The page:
• Commented on Countdown to Crazy
    What's really needed is a transmission line backbone to interconnect the provinces. As I recall, Canada has three largely independent geographically separated synchronized AC grids. Two of them are tied to much larger US grids. So looking at a relatively...
  • Commented on Countdown to Crazy
    Also, can someone explain why the poor sunless western states doomed to wither under the overcast Siberian sky can't just build more fission reactors? Cooling water. Consider... The hardest part of building the last new thermal power plant in my...
  • Commented on Countdown to Crazy
    ...the states that deliberately deferred counting until on/after election day caused a lot of stress... These are basically states where the legislature has no interest in conducting elections by mail. During the next legislative season, they are as likely to...
  • Commented on Countdown to Crazy
    ...something like 20% of the population have 55-60 of the votes in the Senate, yes? Rounding somewhat and using July, 2020 population estimates, the 20 smallest states (40 Senators) have 10% of the total population. The 30 smallest states (60...
  • Commented on Countdown to Crazy
    Right now the Democrats best hope for the Senate is that whatever happened Moscow Mitch's hand last week will prove to be not only fatal, but contagious & he won't die before passing it on to a substantial number of...
  • Commented on Countdown to Crazy
    In 2024, the swing goes the other way - 21 Democrats, 2 independents who caucus with the Dems, and 10 Republicans. The problem with just looking at the superficial numbers -- that is, how many seats must be defended --...
  • Commented on Countdown to Crazy
    Just as a tangent, the official language of the Commonwealth government in Puerto Rico is Spanish. The exception is the federal district court there, where all filings and proceedings must be done in English. Only a small fraction of the...
  • Commented on Books I Will Not Write #8: The Year of the Conspiracy
    To me, the most interesting aspect of the cannonball run endurance road race is the electric option. Yes. But since I live in a place that has winter, I want to see them run it in January rather than July....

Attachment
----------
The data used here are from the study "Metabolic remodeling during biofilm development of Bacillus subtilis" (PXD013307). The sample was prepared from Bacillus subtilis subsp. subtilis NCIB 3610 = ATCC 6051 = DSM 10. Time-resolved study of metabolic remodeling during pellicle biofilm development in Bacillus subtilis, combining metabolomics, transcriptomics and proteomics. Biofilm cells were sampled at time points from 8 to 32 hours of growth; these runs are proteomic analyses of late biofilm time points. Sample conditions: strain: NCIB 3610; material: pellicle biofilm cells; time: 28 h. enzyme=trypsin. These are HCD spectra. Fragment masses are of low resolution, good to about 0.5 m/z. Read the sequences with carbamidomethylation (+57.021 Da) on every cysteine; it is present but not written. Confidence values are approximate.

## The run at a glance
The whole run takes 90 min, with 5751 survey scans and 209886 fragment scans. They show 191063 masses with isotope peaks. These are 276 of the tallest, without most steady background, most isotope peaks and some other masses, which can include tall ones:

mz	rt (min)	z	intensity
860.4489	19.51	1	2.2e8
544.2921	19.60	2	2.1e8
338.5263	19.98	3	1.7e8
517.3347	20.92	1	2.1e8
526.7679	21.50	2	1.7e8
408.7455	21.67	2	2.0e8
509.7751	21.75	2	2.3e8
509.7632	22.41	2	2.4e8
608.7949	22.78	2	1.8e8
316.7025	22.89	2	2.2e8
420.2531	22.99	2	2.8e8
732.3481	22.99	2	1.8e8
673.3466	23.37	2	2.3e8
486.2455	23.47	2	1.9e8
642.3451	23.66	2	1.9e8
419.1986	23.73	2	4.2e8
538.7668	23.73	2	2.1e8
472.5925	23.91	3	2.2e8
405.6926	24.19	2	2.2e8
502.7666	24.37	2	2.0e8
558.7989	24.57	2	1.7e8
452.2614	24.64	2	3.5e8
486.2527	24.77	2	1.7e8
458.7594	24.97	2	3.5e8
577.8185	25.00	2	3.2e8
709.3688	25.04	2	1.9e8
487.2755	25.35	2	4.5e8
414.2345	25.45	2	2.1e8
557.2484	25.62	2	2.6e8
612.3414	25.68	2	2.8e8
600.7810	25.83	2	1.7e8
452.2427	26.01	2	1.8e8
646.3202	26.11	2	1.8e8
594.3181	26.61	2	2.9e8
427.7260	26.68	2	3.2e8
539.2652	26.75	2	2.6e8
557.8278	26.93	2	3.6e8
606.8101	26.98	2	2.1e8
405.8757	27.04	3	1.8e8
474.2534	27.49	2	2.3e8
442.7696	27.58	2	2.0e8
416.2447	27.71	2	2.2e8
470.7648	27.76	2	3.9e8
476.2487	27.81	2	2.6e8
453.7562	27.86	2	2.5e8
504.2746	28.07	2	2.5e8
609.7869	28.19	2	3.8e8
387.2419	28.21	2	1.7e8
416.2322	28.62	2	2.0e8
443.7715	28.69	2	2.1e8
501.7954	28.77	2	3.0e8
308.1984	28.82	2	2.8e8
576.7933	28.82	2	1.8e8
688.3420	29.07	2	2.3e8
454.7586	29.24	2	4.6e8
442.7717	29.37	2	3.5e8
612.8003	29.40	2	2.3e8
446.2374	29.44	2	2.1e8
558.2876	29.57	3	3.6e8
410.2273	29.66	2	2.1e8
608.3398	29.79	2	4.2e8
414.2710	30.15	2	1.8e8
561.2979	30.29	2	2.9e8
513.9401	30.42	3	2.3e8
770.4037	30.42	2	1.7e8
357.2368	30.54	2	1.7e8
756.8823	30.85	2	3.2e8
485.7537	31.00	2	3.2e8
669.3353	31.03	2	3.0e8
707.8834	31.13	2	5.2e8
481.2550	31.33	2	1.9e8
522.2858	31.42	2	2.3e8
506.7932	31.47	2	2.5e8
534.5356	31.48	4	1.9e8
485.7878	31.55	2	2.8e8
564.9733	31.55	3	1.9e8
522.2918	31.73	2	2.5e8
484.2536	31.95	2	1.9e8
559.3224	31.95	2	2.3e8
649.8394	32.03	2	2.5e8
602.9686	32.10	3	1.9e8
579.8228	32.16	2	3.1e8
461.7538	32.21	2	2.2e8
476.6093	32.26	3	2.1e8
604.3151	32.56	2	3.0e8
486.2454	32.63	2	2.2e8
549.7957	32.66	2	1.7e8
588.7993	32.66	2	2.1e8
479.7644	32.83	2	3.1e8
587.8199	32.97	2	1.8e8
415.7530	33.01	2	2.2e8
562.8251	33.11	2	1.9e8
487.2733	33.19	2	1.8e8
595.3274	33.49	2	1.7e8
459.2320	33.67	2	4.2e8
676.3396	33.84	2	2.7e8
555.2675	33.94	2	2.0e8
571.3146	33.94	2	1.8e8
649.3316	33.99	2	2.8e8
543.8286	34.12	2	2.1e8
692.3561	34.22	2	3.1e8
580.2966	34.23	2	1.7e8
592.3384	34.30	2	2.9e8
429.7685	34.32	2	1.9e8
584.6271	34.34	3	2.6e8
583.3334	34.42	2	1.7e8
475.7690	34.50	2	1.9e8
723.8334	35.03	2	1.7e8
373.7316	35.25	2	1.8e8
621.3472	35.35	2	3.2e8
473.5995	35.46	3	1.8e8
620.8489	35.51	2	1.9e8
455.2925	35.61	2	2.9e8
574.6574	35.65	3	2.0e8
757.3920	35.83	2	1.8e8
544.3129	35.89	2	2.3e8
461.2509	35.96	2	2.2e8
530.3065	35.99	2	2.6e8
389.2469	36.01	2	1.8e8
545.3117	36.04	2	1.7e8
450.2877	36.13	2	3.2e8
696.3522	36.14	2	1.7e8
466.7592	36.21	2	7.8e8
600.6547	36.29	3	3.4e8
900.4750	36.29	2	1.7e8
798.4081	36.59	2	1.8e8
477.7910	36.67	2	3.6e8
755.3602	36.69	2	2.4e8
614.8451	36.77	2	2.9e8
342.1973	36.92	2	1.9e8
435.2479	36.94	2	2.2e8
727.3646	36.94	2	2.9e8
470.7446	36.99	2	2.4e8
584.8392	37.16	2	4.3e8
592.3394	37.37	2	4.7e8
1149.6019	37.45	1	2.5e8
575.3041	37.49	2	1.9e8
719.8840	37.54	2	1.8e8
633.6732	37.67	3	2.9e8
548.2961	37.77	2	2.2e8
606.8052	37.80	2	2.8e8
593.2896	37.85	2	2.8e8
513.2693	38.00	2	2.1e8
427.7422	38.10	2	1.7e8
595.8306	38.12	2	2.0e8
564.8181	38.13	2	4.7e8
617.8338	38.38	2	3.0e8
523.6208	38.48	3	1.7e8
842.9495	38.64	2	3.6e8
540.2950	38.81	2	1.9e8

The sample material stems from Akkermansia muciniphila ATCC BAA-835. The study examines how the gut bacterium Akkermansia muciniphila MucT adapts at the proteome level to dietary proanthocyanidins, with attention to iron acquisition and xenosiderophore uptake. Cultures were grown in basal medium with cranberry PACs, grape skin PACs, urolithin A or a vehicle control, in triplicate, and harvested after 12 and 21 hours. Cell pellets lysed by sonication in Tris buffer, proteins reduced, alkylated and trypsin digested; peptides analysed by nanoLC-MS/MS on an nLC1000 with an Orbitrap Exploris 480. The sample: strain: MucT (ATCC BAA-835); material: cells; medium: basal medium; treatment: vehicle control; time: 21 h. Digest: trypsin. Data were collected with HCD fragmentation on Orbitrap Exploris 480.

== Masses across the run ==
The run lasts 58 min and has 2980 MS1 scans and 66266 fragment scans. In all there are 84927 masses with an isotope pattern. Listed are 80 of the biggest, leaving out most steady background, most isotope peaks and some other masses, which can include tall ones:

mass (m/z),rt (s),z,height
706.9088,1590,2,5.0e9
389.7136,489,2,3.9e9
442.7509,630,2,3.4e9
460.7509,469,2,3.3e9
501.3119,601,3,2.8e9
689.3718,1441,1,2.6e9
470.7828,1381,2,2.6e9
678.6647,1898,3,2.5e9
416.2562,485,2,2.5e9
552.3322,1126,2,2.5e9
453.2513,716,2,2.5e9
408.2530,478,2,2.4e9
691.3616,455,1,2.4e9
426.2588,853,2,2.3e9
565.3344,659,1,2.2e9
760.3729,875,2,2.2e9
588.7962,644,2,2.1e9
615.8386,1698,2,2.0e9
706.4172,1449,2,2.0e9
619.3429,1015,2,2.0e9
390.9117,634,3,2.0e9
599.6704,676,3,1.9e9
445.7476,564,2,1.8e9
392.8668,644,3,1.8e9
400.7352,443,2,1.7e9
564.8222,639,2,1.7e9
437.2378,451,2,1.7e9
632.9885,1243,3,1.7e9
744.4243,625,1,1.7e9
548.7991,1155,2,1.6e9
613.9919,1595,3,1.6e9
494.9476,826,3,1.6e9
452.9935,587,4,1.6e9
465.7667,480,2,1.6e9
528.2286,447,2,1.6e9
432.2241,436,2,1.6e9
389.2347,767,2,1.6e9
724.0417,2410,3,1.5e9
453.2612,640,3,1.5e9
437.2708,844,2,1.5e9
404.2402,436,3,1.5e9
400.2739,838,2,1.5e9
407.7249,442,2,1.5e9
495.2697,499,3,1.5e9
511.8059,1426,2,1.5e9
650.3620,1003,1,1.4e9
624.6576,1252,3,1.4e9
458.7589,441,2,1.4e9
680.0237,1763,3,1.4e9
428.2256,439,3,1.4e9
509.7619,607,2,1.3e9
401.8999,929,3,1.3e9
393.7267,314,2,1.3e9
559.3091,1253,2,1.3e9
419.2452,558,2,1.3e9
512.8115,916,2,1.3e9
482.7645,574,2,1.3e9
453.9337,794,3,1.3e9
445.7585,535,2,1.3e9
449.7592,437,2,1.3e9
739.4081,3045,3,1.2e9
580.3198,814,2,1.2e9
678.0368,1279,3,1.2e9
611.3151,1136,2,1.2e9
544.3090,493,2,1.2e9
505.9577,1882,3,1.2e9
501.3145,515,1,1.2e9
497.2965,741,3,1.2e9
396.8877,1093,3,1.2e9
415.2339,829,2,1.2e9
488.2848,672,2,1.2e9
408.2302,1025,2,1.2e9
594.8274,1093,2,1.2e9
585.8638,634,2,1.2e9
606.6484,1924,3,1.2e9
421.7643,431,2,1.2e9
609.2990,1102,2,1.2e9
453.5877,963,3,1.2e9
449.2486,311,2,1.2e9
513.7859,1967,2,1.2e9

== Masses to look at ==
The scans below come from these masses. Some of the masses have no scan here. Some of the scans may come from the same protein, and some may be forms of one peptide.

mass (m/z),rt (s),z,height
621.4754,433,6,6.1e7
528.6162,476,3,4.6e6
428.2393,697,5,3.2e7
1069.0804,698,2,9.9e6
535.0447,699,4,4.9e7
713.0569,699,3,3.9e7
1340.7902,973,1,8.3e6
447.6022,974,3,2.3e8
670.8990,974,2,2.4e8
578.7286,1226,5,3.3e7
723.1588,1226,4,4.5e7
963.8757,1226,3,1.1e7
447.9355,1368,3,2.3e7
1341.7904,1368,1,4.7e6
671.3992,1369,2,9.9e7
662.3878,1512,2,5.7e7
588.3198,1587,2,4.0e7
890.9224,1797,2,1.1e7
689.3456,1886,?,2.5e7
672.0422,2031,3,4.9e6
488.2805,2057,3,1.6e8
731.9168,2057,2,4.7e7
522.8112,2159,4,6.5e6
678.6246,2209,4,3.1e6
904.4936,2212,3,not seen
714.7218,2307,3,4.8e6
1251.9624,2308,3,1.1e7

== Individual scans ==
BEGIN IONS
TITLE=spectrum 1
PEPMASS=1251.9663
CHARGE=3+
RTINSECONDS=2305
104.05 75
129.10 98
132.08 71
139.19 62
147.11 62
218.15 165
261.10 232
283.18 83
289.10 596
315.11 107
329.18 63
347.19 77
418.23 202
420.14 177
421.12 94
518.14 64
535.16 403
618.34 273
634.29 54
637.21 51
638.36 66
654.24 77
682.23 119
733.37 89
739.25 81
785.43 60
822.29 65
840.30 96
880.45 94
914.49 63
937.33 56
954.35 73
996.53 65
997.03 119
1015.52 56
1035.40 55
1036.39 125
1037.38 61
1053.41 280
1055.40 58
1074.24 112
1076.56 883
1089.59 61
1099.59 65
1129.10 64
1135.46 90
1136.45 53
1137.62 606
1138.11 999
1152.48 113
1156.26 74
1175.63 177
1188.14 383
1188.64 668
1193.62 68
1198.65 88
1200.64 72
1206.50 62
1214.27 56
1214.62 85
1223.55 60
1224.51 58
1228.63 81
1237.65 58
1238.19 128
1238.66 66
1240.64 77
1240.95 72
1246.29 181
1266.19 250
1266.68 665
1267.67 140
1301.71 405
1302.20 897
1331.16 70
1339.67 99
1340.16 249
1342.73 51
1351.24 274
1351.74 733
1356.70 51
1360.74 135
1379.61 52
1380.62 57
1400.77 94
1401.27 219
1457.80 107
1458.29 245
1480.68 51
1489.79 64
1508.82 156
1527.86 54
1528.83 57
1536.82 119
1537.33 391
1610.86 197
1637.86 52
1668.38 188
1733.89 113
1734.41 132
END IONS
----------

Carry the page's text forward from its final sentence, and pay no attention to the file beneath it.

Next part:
• Commented on Books I Will Not Write #8: The Year of the Conspiracy
    BLM as in Bureau of Land Management... I spent some years on the permanent staff for a western state legislature. BLM will always be Bureau of Land Management in my head, mostly used in a derogatory fashion. I was told...
  • Commented on Dead plots
    I wonder if there's any technology for my hearing problems. My new aids are somewhere between the simplest and the really sophisticated in terms of price. They have an astounding -- to me, a digital audio and video compression guy...
  • Commented on Dead plots
    I'm curious, as an outsider, why did the EU feel it was necessary to have an exit clause? What convinced the parties like France and Germany to approve it?...
  • Commented on Dead plots
    Re many of the comments about rural internet service in the United States: 1) The REA's charter was expanded and it is now the Rural Utilities Service (RUS). The current charter includes telecommunications services (as well as electricity and things...
  • Commented on Dead plots
    The "official hearing aids" run $3k-$6k in the US... I haven't tried them, but Costco's house brand -- built by one of the major brands, using the same DSP/Bluetooth chip, with the software somewhat stripped down, no rechargeable battery, and...
  • Commented on Dead plots
    There's kind of a fine line between conspiracy theories and some sorts of political action. Is the SNP a conspiracy? Is my 30-year plot to separate the American West from the rest of the country a conspiracy? Well, no to...
  • Commented on Dead plots
    A few weeks ago I was traveling along I-80, the most heavily used east-west freight road across the US Great Plains (the big trucks are, for practical purposes, a badly-organized rail service). I get my cell service from T-Mobile, now...